International

Census category calls divide Britain’s Sikh community

Coldstream Guards, including guardsman Charanpreet Singh Lall, who is the first soldier to wear a turban during the Trooping the Colour parade, march in central London.

Coldstream Guards, including guardsman Charanpreet Singh Lall, who is the first soldier to wear a turban during the Trooping the Colour parade, march in central London.   | Photo Credit: REUTERS

A heated debate has broken out within Britain’s Sikh diaspora and the wider South Asian community, amid calls from some for Sikhism to be listed as a separate ethnicity in the national census, due to take place in 2021. But its proponents have been accused by some of running a divisive and unrepresentative campaign.

Last year, over 113 MPs wrote to the head of the U.K. Statistics Authority, arguing that a separate Sikh ethnic category would help improve understanding, and consequently access to public services for the community.

In the 2011 census, over 80,000 Sikhs rejected existing ethnic categories (including Indian), writing “Sikh” in the space given for “other ethnic groups.” The current categories for Asian backgrounds include Indian, Pakistani, Bangladeshi, Chinese and other. The Office for National Statistics, which conducts the census, is considering whether or not to make the change. Its recommendations for the 2021 Census will be included in a government white paper published later this year

The All Party Parliamentary Group (APPG) for British Sikhs, chaired by Britain’s first female Sikh MP Preet Kaur Gill, which is campaigning for the census change, argues that there is strong support within the community. They pointed to a survey they conducted of 112 Gurdwaras in the U.K. (250 were initially approached but 112 responded) that unanimously said they were in favour of a separate Sikh ethnic tick box.

The APPG said earlier this week it urged the chief statistician to recommend the change, arguing without it, he would have “serious explaining” to do to MPs, Ministers and others. It also raised the possibility of legal action, with discussions on a potential £500,000 fund to support it.

Many within the Sikh community have expressed their reservations around the initiative and the campaign for the new category, arguing it would be an unnecessary and divisive move.

Lord Indarjit Singh, director of the charity Network of Sikh Organisations, described the initiative as “”ill-conceived”. He explained that a 1982 legal case on racial discrimination that the supporters of the census alluded to in support of their case was no longer relevant, given the changing demographics of the community, and the 2010 equality legislation.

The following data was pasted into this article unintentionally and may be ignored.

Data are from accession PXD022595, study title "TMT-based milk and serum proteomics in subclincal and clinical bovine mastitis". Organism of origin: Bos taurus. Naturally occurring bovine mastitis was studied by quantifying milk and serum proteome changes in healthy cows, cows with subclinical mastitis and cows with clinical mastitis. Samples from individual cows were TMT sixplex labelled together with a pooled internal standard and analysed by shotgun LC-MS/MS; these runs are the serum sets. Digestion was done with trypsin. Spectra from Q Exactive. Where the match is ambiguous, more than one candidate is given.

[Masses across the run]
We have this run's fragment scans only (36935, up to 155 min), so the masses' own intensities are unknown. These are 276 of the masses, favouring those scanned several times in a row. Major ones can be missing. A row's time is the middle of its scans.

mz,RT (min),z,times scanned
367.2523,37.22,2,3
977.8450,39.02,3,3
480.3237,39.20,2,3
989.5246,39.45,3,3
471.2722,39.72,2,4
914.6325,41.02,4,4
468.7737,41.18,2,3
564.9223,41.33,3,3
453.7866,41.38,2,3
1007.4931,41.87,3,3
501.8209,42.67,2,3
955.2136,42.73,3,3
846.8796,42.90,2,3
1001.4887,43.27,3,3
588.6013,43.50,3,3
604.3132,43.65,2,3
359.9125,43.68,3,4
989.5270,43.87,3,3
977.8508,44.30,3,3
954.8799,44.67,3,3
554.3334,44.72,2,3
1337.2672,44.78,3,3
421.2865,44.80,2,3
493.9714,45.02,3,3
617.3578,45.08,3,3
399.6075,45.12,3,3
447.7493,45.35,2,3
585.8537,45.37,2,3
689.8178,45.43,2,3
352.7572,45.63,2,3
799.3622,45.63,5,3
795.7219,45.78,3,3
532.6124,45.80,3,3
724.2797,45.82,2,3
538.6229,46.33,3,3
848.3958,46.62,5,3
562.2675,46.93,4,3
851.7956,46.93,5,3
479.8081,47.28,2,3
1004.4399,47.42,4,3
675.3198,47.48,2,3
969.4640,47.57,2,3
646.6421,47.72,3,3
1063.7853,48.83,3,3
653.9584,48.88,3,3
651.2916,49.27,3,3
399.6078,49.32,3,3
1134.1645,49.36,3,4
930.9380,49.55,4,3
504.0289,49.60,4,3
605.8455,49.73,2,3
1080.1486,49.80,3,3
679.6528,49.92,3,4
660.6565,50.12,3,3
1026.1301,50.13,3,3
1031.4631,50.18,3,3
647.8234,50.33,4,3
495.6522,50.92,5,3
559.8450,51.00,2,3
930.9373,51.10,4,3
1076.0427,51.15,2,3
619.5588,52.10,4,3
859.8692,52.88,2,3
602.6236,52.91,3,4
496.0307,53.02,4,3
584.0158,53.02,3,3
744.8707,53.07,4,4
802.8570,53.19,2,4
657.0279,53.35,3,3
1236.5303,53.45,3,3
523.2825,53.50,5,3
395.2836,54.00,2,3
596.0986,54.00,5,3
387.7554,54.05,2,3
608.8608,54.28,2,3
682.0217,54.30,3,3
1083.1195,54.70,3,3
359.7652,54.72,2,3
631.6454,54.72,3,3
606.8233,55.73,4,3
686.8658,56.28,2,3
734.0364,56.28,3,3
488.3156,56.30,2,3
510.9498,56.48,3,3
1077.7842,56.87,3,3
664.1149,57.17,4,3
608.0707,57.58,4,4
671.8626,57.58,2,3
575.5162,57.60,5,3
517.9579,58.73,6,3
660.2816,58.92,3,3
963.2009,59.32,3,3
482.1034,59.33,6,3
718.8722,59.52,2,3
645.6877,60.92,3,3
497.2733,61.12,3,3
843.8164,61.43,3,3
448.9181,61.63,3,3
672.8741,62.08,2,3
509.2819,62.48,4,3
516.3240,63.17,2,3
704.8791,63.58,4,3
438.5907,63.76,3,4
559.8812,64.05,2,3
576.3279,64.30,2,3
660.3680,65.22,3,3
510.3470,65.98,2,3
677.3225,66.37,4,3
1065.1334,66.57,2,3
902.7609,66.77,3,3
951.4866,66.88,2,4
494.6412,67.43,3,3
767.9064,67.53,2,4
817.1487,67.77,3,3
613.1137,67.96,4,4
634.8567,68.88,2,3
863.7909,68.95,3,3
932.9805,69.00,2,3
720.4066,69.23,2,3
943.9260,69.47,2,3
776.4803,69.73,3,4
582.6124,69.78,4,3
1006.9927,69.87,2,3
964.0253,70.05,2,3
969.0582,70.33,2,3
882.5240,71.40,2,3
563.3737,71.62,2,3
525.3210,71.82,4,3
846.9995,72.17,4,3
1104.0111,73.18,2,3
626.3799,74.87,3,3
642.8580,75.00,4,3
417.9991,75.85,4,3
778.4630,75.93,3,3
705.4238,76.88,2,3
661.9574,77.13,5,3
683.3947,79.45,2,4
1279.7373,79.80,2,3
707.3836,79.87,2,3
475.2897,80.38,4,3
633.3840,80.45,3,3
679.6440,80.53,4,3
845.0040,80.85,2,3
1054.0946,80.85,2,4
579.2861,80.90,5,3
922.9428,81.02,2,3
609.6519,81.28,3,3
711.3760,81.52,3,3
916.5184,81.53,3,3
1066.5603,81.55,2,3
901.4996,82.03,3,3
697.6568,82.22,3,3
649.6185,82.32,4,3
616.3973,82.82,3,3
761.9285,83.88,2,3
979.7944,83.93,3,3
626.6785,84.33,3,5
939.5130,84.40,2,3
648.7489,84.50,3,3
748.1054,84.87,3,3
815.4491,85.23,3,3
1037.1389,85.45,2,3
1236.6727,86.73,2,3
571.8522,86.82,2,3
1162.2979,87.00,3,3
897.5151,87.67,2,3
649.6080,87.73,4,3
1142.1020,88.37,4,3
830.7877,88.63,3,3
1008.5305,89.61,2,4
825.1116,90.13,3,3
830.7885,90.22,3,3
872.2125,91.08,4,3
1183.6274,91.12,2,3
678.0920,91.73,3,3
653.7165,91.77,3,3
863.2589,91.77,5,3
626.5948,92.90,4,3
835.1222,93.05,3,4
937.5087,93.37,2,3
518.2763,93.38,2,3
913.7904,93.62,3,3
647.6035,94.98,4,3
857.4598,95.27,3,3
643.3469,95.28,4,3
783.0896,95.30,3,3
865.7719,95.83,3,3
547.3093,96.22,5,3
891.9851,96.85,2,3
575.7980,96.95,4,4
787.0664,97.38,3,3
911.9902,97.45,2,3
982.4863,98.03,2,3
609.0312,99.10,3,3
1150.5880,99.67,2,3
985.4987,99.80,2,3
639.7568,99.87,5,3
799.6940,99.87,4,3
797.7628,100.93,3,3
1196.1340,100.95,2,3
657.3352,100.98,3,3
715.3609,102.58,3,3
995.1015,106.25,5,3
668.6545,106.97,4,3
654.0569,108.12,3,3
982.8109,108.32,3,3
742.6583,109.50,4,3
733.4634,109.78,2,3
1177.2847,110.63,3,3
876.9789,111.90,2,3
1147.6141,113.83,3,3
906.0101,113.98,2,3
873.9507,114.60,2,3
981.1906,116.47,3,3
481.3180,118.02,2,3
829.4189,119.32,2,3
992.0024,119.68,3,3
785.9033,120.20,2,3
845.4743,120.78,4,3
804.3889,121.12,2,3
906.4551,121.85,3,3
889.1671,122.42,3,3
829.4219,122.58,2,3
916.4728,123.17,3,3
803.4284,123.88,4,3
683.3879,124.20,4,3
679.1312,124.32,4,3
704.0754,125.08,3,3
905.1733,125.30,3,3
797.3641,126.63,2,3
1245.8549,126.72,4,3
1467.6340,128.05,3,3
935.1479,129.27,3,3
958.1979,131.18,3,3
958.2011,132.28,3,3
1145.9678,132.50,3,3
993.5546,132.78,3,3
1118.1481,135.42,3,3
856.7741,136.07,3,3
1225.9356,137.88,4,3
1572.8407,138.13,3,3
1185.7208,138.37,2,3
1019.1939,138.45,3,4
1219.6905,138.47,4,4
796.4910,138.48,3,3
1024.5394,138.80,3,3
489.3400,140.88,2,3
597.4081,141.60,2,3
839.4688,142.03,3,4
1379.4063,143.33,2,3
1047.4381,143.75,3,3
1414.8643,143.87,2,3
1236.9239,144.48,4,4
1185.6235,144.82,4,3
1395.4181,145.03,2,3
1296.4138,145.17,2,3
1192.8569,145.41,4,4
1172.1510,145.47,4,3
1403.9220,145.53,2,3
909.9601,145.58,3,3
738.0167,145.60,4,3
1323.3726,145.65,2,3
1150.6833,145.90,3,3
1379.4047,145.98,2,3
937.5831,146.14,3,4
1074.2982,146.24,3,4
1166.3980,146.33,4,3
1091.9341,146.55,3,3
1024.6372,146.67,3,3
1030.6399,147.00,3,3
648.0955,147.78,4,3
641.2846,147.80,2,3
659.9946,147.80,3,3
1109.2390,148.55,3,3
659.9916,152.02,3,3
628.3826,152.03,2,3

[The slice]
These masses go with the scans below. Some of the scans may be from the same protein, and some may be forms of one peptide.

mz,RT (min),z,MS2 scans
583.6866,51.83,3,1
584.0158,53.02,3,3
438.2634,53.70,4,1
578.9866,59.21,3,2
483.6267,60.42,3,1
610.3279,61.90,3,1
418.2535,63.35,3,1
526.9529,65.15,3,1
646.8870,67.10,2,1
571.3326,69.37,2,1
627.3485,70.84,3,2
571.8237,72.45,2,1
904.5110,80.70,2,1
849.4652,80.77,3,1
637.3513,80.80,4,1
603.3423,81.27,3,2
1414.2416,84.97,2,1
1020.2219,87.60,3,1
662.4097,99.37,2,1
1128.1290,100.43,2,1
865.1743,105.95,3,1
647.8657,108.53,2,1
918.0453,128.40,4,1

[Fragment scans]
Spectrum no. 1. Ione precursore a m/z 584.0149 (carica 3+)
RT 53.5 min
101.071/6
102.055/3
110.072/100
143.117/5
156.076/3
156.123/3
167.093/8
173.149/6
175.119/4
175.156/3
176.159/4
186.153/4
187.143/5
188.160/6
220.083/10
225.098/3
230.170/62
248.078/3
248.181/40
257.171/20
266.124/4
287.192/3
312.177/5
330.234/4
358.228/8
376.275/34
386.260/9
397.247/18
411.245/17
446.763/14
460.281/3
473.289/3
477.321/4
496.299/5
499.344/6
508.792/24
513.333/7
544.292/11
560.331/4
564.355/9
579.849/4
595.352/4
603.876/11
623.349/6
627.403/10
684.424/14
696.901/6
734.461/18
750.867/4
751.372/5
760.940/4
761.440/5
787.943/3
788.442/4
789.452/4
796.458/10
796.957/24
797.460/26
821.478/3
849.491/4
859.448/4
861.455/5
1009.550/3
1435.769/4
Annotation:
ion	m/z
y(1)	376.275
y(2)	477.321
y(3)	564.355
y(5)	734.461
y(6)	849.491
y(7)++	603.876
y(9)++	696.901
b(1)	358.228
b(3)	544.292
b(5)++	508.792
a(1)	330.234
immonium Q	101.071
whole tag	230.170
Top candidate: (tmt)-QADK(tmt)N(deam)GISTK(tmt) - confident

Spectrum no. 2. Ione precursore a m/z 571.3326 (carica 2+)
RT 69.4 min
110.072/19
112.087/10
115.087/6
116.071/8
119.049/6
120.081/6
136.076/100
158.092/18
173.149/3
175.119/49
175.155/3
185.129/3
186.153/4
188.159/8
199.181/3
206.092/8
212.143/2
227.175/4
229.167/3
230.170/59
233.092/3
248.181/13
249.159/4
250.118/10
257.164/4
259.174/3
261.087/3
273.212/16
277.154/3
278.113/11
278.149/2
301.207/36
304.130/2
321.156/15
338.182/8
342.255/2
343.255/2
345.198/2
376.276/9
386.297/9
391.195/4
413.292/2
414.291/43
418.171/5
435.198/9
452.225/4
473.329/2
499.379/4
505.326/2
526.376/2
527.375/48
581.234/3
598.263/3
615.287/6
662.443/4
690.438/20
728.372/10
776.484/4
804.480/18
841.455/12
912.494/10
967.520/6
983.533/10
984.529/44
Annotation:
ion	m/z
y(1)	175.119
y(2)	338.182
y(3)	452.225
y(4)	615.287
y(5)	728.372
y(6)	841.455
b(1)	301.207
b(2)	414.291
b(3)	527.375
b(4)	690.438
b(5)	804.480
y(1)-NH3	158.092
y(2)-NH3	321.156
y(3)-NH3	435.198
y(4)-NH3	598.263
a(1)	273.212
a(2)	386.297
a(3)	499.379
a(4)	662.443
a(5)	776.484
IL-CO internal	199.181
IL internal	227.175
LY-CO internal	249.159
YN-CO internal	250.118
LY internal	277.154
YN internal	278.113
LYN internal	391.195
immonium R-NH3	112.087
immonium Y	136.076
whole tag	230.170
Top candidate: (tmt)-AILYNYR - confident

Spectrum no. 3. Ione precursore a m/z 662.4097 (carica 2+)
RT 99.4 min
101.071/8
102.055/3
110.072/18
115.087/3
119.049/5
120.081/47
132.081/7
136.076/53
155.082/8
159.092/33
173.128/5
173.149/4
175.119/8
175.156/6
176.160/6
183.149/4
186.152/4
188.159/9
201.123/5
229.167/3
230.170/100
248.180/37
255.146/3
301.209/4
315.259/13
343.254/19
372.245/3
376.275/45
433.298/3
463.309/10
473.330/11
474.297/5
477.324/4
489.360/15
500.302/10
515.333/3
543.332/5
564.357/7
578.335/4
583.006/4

No evidence

“Their arguments just don’t stack up: there is no evidence from those campaigning that an ethnic tick box would benefit the community,” he said. Attempting to define Sikhism as an ethnic identity went against its fundamental tenets as a religion of tolerance and respect that welcomed all people from across ethnic groups, he added. “There are Sikhs from different parts of the world share none of the ethnicity aspects”.

He also raised concerns about the close link between the APPG and the Khalistan-supporting campaign group Sikh Federation (UK). The Sikh Federation (UK) lists on its mission statement its work on making the case for the “Sikhs’ right to self-determination” and lobbying politicians for “the establishment of an independent sovereign Sikh homeland.” “The Sikh Federation (U.K.) and the APPG are one and the same thing,” said Lord Singh. APPG Chair Ms. Gill’s office confirmed that the Sikh Federation (U.K.) was the APPG’s secretariat.

Concerns around the campaign were also expressed more widely. Dr. Jagbir Jhutti-Johal, a senior lecturer in Sikh Studies at the University of Birmingham and a former commissioner on the Commission on Religion and Belief in British Public Life, accused a “vocal minority” of exploiting religious illiteracy to advocate something it wanted. “Debate has been hijacked, and when people say that there has been a wide ranging consultation — utter nonsense. Lobbying dominated by the vocal minority.”

Sunder Katwala, the director of the think tank British Future, said that while he could understand the concerns of some within the Sikh community about the gathering and use of data on communities, it wasn’t clear that a separate Sikh ethnic tick box was the way to go about it.

“Public policy makers have to step back and say how do we categorise accurately and how will it be of use to policy makers. It can’t simply be about what is most popular.”

He also questioned whether simply gaining the perspective of Gurdwaras adequately represented the wider community perspective. The more relevant issue, he argued, that ought to be looked at was how data on religious groups already being gathered, could be better used for public policy purposes, and whether a wider review and debate on ethnicity and religious categories more broadly in the UK was needed. “The Sikh issue cannot be looked at in isolation.”

This article has been corrected for a typographical error.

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Printable version | Aug 11, 2020 5:29:32 PM | https://www.thehindu.com/news/international/census-category-calls-divide-britains-sikh-community/article24523381.ece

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